RESOLUTE: What interested you about working in the forest products industry?
Marie-Philippe Drouin (MPD): When I was working on my grad project for Resolute, I would often call people at the mill to get information and, interestingly, they didn’t always have a ready answer because things are always changing at a pulp and paper mill. It made me realize that papermaking is a dynamic field, always evolving. Before I started working for the company, I thought my challenges would all be pretty straightforward: You take some wood chips, refine and bleach them and make some paper. It’s a process that has existed for generations, and I didn’t really think there was much to improve upon.
But every day we are improving the process, working on the details that will enhance quality, efficiency or cost, and help make us competitive in a challenging marketplace.
RESOLUTE: What do you think of working in an industrial environment?
MPD: I’m not a person who likes to spend all her time behind a desk, and working at the mill is a very active job. There are some great challenges to resolve here. If you don’t like routine, this is a great environment. It’s also a very ‘real’ job because you see the raw material at the start and the finished product at the other end.
RESOLUTE: Did you worry about safety?
MPD: When friends first heard I was going to work in pulp and paper they would tell me to be careful, that paper mills could be a dangerous place. But Resolute provided me with training before I was even allowed on the mill floor. I have seen the safety work Resolute is doing first hand — all the reporting, the training, the careful use of eye protection, gloves, boots and hats. It’s all an important part of the culture here and it’s something I personally value. The Kénogami mill recently achieved 996,000 hours of work without OSHA incidents. Some of my hours contributed to that and it makes me proud.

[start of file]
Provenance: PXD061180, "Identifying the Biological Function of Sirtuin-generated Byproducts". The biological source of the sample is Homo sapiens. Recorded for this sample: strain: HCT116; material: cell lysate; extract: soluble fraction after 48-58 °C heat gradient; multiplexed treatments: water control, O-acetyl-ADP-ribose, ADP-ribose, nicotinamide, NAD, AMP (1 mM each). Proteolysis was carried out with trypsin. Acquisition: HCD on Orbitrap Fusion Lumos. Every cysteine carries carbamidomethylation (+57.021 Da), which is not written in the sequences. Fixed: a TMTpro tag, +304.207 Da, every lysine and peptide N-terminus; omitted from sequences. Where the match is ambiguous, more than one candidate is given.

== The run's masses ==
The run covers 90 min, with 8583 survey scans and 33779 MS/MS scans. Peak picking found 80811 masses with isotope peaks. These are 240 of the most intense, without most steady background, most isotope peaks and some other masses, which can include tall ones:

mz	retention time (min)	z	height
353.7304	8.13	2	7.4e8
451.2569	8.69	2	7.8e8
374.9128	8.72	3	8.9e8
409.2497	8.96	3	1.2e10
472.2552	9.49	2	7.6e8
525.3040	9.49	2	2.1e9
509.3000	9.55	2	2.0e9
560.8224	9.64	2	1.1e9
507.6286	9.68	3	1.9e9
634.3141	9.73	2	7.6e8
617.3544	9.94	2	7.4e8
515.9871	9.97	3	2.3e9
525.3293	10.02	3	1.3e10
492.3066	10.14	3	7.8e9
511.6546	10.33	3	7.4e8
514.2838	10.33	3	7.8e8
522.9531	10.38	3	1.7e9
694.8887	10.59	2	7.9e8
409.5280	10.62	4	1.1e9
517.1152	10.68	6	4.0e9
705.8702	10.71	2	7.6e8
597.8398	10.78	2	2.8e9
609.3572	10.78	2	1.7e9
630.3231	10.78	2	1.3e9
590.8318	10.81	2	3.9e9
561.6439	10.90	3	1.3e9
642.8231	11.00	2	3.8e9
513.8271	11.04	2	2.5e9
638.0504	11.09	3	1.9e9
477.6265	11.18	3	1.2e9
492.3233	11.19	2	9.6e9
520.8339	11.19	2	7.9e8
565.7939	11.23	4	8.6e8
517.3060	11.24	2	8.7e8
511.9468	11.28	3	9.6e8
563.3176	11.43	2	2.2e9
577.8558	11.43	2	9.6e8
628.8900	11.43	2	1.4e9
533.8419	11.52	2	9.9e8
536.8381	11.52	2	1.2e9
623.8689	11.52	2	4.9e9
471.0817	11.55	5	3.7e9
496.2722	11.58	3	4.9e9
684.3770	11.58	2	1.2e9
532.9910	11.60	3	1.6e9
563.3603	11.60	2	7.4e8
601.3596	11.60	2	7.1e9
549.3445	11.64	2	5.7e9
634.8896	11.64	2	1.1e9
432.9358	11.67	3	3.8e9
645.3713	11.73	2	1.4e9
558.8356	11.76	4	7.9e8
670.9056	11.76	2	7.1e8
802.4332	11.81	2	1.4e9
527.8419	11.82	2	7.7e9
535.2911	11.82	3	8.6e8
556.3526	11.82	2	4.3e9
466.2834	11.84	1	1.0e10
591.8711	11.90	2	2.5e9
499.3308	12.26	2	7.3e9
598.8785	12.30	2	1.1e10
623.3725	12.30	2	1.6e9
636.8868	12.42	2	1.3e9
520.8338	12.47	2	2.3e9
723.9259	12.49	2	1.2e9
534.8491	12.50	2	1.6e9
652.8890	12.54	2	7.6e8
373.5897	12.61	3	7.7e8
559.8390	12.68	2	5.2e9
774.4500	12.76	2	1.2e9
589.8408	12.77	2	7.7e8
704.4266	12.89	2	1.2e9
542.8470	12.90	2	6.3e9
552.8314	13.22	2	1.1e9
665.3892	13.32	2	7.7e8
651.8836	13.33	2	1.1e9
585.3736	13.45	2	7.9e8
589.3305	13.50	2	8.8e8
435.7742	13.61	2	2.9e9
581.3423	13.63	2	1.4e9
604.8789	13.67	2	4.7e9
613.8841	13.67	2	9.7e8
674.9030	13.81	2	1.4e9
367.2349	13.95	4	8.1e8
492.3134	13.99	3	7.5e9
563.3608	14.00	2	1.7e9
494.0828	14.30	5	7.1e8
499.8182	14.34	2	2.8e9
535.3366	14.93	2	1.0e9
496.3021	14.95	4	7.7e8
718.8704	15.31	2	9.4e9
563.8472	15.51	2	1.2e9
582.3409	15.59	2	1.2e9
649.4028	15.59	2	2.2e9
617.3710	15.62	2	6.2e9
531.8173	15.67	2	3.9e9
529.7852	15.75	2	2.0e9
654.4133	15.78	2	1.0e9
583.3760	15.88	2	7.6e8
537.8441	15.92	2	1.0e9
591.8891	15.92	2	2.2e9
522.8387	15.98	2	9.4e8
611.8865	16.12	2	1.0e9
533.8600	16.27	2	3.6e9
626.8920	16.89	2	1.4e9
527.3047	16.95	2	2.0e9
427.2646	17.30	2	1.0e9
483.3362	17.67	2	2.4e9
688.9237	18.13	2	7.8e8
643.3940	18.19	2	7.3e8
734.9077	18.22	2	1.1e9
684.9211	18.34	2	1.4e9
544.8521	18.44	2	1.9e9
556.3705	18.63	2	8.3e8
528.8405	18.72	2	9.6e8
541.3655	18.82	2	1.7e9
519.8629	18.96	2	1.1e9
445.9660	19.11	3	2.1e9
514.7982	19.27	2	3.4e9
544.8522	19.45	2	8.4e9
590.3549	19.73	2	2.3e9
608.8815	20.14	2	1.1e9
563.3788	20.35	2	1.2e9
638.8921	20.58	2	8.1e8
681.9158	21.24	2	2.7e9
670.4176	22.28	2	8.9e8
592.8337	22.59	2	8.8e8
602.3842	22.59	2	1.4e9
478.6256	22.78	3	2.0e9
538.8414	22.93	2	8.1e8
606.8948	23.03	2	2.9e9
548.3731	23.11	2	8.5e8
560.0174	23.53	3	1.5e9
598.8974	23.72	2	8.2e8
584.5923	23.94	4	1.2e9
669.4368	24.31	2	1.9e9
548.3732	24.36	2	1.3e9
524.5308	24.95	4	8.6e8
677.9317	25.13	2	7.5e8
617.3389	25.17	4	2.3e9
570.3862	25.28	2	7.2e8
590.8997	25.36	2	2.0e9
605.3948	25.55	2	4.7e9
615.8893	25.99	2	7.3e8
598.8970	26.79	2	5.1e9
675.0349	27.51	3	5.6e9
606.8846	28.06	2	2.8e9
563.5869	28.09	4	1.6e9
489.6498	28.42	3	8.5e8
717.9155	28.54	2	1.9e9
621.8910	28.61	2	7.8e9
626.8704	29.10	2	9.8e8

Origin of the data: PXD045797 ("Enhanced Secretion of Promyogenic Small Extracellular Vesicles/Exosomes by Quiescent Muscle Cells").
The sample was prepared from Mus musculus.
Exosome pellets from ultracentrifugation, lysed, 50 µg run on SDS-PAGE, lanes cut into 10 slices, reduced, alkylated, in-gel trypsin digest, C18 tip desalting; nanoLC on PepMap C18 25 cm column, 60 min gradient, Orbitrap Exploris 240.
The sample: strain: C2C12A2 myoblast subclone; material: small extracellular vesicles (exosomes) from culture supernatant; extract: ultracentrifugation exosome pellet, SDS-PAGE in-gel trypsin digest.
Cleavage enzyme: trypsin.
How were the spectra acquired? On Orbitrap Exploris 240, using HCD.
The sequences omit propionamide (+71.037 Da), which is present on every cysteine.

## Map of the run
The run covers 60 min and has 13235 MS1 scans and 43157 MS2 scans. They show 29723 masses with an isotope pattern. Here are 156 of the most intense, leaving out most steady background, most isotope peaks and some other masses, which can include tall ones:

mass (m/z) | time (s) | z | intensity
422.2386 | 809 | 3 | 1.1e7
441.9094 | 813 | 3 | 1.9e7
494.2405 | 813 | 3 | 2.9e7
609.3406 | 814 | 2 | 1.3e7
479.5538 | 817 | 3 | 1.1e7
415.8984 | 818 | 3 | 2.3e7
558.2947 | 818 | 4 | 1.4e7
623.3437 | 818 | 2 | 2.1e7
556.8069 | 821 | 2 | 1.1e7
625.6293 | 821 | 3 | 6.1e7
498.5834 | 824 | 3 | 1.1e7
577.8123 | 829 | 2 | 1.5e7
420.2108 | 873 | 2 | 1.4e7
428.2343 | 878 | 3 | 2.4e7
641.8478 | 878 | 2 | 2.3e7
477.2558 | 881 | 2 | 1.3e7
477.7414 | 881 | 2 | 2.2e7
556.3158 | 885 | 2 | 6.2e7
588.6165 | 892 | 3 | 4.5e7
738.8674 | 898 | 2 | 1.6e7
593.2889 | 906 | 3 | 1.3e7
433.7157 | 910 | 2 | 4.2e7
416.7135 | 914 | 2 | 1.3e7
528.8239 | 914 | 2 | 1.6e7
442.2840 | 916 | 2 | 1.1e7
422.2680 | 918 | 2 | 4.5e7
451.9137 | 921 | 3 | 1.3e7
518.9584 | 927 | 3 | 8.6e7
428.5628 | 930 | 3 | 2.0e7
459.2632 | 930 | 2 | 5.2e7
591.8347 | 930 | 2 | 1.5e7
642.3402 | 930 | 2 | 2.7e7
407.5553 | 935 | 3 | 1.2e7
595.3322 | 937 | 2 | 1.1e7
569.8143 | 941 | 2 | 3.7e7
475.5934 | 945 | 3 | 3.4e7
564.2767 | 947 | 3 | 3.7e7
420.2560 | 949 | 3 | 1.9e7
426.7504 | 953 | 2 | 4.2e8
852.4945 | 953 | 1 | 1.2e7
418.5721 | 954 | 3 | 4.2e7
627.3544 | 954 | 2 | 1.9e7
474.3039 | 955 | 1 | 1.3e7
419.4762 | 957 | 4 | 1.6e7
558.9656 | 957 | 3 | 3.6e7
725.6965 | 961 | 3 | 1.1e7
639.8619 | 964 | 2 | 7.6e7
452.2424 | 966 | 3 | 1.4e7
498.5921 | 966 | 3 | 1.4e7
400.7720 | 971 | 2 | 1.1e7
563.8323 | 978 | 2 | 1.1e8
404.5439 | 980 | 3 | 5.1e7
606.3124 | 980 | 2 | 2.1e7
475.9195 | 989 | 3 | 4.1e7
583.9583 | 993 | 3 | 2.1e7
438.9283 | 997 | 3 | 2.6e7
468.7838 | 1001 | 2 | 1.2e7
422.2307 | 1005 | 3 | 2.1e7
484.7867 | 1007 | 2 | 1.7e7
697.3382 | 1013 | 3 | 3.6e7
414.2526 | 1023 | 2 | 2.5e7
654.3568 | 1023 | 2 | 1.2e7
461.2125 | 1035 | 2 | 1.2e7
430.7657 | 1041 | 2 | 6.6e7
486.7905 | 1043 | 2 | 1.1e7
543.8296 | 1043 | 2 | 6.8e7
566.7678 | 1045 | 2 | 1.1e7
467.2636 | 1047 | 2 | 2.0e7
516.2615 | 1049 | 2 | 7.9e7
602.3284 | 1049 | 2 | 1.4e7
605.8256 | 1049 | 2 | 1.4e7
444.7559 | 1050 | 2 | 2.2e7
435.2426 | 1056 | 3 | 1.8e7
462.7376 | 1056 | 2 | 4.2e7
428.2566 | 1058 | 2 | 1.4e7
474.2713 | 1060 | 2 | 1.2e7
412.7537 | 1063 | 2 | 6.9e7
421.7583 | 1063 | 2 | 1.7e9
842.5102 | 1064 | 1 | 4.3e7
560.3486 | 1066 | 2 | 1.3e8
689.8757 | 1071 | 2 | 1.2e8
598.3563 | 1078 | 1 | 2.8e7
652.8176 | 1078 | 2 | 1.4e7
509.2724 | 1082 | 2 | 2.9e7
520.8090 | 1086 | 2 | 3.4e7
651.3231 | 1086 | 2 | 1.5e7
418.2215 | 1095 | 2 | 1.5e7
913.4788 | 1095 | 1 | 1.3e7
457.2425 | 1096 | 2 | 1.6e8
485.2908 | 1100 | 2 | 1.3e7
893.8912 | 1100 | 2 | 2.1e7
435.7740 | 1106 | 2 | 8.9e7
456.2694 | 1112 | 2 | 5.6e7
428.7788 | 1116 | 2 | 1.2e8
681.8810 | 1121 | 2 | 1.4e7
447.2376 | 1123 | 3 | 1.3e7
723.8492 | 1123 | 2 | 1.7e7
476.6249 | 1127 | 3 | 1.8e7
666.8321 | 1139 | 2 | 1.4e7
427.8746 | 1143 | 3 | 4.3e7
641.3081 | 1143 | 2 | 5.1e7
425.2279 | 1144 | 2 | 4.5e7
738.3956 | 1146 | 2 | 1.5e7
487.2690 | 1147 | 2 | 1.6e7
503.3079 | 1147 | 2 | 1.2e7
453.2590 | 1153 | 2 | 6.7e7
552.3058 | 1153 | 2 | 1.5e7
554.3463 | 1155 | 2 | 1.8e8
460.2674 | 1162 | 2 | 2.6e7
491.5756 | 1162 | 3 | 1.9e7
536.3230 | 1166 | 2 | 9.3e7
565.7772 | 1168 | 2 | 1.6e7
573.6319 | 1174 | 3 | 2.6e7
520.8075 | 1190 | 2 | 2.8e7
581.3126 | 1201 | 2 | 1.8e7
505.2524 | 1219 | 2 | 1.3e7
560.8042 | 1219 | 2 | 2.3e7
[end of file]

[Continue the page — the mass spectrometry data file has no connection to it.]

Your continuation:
RESOLUTE: What opportunity does your work offer you?
MPD: I haven’t been here more than one year and already I’ve seen far more engineering than I ever covered in school. I have friends who went to work for engineering consulting firms. They work on one part of a process and they get a narrower focus. Here, my work goes beyond chemical engineering. I work closely with mechanical and electrical engineers and I’m always learning from them. There’s also a lot of retirements coming up so there is opportunity for advancement in this field.
RESOLUTE: How will this work help your career?
MPD: This is a great opportunity to learn in a collaborative setting. Not everyone gets this kind of framework that supports learning as part of a team. Because my work introduces me to many different areas of engineering, I know I will become a better engineer as a result.
RESOLUTE: What do you think about working in the forest products industry?
MPD: People have been talking about paper disappearing for years, but paper will continue to have its place in communications. Mills that are working to be competitive will always see possibilities. I believe in the viability of Resolute and of the Kénogami mill. Of course it’s always hard to know, but I think that if we continue to work the way we are working here and focus on finding efficiencies that bring down our operating costs, we can be here for a long time